Publishers Weekly on Romance Readers

Jane Litte, Angela James, Malle Vallik and I are quoted in an amazing article about romance readers and digital books. Here’s the catch: much like a book that rocks in the content but makes you cringe in embarrassment at the cover, you must skip past the headline to get to the good part.

Well, no, you can’t really skip it because it’s the first thing you see, so let’s get to that first:

When it comes to format, romance readers are promiscuous

Just like authors have no control the cover art or titles of their books, journalists have little control over their headlines. So let me address this to Publishers Weekly and whatever boneheaded editor made that decision:

“Promiscuous?” REALLY? That’s the best you could do after four very intelligent and digitally savvy women take time to discuss ebooks with your equally intelligent and savvy reporter? REALLY? I’m ashamed of you. Honestly. You had ample opportunity and acres of clever options, and confronted with women working within the digital romance industry, you went with “promiscuous?” Deplorable.

Anyway, on with the article, which ROCKS. Fox touches on digital adoption, devices, and DRM:

Capitalizing on this trend, Harlequin recently announced the summer 2010 launch of the digital-only imprint Carina Press, which will focus on romance and erotic romance. “The voracious reading appetite of romance readers has allowed a number of digital-first companies to start and grow and become solvent,” says digital publishing consultant Angela James, who will be the executive editor at Carina. “Many readers came to digital reading because it offered erotic romance, which wasn’t something they could get from traditional venues. Now traditional publishers are looking at digital-first lines.”

Romance readers and publishers remain sharply divided on the question of encryption and digital rights management (DRM), however, and many consumers continue to hold out for a low-priced e-reader and a single standardized format. “Sadly, the reader is often the missing element in the development of books and devices,” says Sarah Wendell, a romance blogger at Smart Bitches, Trashy Books. “Whether it’s DRM security on the books themselves, or devices that have some but not all of the features we prefer, time and again manufacturers and publishers are standing between the reader and her book.”

Carina will be offering DRM-free e-books, delighting readers who want content to be immediately and perpetually available and easily shared. Other publishers are concerned that infinitely replicable books will destroy their bottom line. “Kensington will only deal with retailers that use DRM,” says Steve Zacharius, president and CEO of Kensington Publishing. “The authors have dedicated their lives to writing a book and deserve to earn a royalty from every copy that is downloaded. The slight inconvenience that might exist to the reader in having to put up with DRM is worth the effort to make sure that the e-publishing business is a viable model.” Wendell says that inconvenience not only discourages readers but reduces valuable word-of-mouth promotion: “We can’t say to a friend, ‘Oh, my gosh, you have to read this—here, borrow my copy.’ [Readers and bloggers] are the newest marketing and promotional team for an author, but our ability to share the very thing we love most is hobbled because we are seen as potential thieves and pirates.”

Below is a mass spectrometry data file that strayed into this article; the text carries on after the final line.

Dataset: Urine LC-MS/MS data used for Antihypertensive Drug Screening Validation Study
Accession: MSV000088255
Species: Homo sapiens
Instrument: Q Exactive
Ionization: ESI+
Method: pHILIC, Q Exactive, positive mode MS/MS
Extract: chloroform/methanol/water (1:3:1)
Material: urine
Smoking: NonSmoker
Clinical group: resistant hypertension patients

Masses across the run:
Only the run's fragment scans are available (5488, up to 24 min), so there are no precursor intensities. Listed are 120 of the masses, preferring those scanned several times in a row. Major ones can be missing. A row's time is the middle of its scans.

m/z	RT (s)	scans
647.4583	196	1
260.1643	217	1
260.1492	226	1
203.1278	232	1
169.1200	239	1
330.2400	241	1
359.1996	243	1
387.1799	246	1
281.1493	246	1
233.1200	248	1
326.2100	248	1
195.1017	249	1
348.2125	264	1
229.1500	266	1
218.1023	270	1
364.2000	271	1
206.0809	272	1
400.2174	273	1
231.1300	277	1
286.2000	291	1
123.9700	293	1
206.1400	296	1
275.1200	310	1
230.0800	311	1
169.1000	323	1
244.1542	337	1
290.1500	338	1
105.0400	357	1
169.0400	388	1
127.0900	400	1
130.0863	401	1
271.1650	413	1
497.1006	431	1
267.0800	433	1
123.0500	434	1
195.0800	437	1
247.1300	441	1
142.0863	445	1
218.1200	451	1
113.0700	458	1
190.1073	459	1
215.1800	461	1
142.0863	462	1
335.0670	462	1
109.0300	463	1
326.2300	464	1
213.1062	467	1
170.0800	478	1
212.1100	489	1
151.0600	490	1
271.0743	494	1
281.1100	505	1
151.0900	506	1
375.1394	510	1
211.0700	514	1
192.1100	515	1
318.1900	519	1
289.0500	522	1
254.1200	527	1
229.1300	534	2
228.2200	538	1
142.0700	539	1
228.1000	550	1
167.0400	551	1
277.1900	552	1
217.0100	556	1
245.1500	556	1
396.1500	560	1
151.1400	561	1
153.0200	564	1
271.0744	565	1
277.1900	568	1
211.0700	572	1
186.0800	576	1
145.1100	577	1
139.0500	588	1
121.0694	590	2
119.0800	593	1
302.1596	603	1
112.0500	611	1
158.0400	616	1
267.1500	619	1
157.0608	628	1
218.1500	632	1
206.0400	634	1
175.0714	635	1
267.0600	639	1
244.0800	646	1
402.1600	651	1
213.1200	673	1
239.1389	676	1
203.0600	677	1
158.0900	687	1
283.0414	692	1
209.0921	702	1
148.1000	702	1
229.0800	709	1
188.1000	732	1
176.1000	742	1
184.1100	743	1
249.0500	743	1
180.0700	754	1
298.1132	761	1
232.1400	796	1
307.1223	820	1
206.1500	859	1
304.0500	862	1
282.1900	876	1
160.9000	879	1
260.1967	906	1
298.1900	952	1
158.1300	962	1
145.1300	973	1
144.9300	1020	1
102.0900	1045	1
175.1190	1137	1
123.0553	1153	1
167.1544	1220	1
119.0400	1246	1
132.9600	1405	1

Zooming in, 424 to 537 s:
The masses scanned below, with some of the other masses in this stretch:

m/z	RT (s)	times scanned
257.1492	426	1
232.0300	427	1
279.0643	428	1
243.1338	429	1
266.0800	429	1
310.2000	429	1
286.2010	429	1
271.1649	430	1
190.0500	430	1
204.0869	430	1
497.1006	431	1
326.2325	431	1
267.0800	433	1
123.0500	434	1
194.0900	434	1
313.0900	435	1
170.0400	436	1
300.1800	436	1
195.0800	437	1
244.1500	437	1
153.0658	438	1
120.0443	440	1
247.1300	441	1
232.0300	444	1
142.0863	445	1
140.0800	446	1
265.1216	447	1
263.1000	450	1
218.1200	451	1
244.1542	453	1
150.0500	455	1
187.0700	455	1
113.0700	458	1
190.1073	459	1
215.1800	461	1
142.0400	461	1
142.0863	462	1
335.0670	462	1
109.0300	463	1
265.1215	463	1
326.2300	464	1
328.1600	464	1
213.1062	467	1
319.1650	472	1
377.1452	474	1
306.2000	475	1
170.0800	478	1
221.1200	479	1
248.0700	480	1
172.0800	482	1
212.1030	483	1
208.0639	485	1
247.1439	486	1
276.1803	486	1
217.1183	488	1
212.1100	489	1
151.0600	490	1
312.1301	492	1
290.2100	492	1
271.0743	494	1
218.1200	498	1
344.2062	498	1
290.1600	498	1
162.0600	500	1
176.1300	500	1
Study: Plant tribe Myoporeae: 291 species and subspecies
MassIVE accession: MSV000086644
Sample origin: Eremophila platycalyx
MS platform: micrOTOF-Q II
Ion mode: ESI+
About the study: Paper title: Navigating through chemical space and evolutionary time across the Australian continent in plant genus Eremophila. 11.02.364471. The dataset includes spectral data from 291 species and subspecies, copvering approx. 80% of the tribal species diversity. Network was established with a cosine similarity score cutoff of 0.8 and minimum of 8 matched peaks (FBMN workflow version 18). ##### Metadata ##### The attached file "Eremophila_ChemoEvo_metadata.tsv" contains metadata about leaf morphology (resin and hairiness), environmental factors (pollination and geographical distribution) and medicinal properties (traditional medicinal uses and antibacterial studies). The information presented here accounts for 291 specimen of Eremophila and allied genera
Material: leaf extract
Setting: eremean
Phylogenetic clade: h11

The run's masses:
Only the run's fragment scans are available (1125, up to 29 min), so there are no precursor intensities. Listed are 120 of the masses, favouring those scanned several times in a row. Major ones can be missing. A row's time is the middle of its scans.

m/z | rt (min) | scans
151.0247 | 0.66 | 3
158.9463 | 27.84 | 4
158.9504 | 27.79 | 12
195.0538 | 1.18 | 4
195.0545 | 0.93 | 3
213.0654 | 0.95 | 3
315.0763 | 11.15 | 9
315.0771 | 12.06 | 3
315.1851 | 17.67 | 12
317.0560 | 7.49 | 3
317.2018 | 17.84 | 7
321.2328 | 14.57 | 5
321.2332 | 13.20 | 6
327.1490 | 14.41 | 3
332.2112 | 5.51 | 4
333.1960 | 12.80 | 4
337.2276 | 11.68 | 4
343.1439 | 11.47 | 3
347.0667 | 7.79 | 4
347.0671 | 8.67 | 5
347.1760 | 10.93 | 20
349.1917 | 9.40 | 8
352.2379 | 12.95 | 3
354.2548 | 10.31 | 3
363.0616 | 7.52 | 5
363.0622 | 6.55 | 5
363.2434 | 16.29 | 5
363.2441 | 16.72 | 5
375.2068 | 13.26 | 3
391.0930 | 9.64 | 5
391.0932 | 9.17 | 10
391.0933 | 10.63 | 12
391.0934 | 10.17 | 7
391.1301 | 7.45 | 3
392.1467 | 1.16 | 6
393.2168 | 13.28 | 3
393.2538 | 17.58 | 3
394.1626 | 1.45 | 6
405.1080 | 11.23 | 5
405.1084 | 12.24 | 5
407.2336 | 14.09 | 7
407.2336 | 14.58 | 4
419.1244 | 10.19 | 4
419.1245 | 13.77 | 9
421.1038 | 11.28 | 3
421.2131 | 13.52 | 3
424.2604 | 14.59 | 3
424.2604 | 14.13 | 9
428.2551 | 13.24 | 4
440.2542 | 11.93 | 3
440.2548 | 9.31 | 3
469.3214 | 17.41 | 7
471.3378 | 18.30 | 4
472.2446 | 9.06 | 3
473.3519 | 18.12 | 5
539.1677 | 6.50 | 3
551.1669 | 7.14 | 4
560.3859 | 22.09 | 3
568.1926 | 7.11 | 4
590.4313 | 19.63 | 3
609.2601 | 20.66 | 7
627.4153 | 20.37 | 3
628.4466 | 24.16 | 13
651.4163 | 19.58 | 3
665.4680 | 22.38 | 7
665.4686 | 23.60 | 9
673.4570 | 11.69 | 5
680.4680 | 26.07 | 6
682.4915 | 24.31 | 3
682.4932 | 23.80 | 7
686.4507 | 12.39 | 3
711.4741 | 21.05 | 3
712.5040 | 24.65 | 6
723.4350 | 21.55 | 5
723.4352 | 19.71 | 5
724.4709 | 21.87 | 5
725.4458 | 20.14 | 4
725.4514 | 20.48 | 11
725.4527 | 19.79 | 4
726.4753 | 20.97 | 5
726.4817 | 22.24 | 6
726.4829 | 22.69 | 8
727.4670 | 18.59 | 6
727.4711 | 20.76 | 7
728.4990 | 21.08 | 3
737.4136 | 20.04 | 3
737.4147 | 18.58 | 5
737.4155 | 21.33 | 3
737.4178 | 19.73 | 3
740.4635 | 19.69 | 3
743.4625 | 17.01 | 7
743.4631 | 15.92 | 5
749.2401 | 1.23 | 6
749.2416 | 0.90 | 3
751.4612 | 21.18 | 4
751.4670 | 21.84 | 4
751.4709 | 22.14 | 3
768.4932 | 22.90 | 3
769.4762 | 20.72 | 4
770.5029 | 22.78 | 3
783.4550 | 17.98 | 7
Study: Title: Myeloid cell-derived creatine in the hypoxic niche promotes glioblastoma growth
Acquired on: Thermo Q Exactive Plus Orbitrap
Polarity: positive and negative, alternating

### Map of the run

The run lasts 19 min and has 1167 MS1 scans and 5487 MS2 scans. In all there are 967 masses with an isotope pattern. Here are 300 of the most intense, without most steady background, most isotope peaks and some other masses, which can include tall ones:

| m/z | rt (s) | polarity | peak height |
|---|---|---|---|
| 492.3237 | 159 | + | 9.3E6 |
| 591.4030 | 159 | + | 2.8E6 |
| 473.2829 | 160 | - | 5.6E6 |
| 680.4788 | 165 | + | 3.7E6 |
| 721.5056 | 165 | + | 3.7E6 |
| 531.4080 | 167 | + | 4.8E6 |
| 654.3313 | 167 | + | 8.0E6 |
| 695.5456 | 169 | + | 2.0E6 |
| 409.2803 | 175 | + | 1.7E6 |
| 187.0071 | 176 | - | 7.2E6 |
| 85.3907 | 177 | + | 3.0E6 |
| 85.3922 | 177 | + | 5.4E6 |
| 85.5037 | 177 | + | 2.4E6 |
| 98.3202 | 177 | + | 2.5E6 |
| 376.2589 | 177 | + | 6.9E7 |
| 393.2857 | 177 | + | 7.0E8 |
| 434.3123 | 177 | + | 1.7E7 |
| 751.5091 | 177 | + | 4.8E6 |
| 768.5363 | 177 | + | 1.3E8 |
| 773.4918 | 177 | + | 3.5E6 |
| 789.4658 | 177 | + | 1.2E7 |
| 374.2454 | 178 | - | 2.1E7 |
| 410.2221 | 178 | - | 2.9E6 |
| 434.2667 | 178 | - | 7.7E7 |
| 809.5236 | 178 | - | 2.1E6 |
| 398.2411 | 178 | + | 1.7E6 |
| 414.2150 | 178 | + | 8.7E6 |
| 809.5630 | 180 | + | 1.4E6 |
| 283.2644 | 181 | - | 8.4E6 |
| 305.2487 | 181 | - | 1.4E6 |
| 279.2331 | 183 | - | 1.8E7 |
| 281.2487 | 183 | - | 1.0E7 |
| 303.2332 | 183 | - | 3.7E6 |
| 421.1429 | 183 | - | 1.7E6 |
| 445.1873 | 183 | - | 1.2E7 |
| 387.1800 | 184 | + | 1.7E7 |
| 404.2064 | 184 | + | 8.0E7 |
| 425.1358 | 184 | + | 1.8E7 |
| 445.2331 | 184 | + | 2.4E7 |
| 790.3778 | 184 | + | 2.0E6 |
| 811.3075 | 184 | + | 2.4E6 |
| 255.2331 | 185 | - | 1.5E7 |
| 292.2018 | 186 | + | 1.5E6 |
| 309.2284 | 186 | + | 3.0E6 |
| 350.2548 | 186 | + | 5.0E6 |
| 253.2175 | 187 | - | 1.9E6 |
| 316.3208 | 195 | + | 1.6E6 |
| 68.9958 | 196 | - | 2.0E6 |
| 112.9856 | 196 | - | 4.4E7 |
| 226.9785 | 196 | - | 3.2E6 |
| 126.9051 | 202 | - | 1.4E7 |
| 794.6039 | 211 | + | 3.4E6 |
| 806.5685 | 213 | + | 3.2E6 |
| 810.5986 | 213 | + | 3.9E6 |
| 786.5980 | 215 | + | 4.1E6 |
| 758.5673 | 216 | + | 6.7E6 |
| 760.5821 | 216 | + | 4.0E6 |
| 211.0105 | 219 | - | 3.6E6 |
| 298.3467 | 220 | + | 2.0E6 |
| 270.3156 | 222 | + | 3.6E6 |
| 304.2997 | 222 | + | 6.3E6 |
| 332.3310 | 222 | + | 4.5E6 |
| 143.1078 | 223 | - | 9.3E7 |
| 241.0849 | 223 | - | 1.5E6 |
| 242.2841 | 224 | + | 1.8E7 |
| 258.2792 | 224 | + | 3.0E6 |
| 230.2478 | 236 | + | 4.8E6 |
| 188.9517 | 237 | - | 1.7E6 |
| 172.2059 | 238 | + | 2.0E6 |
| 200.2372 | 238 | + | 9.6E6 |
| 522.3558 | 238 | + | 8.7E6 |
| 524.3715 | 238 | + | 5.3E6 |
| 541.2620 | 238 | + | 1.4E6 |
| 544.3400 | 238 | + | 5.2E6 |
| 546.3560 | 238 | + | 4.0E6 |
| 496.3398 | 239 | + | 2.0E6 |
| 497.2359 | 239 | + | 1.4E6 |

“Slight inconvenience?” I see your slight and raise you a promiscuous. DRM is often much more than a slight inconvenience, unless you use the same terminology to describe a case of leprosy.

Ms. Fox was a fun interview, and I’m so pleased to have met her. I wish her article had received a headline worthy of the content, though, as it’s one that looks at romance, the readership, and our devotion to books with clarity.



General Bitching...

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  1. 1
    Tina C. says:

    Wow, that is one good article hidden behind one very gruesome title that is apparently based upon the single throw-away line:  “They read around.”

    Still, it did a good job of presenting the various sides of the issue.

  2. 2
    caligi says:

    The downside of management not being young is that they are not tech-savvy.

    If publishers’ decision makers were under thirty, they’d know DRM does nothing to prevent piracy. Anyone who knows how to find pirated or illegally distributed ebooks knows how to strip DRM.

    I really am shocked these people think DRM stymies anyone but the people who wouldn’t have done anything wrong to begin with.

    Until we get a standard format, I’ll be stripping the DRM off, TYVM.

  3. 3
    Suze says:

    Zacharius reports that Kensington’s e-books are discounted about 20% from the cover prices: “I feel the lower cost of bringing this type of format to market should be passed along to the reader.”

    Ha!  See that?  That’s the president and CEO of Kensington Publishing saying that yes, indeedy, this format has a lower cost for the publisher.  So anyone arguing that an ebook could logically cost more to produce than a pbook will need to dig a little harder for rationalization.

    So there.

    I really can’t think of anything to say about “promiscuous”.  People should really run their ideas past a real-life vetting board, and listen when they’re told that it’s a Bad Idea.

  4. 4
    Rose Fox says:

    Thanks so much for letting me pick your brain, and for your kind words about the article!

  5. 5
    liz m says:

    Well, my library books are randomly locking up due to their DRM, to the mystification of myself and my librarian. But, you know, that’s slight – right? Because it’s happening with me and not them……

    I don’t want to share an account with six of my closest pals computers, but publishers do tempt me. Every time I read publisher quotes I want to give stuff away.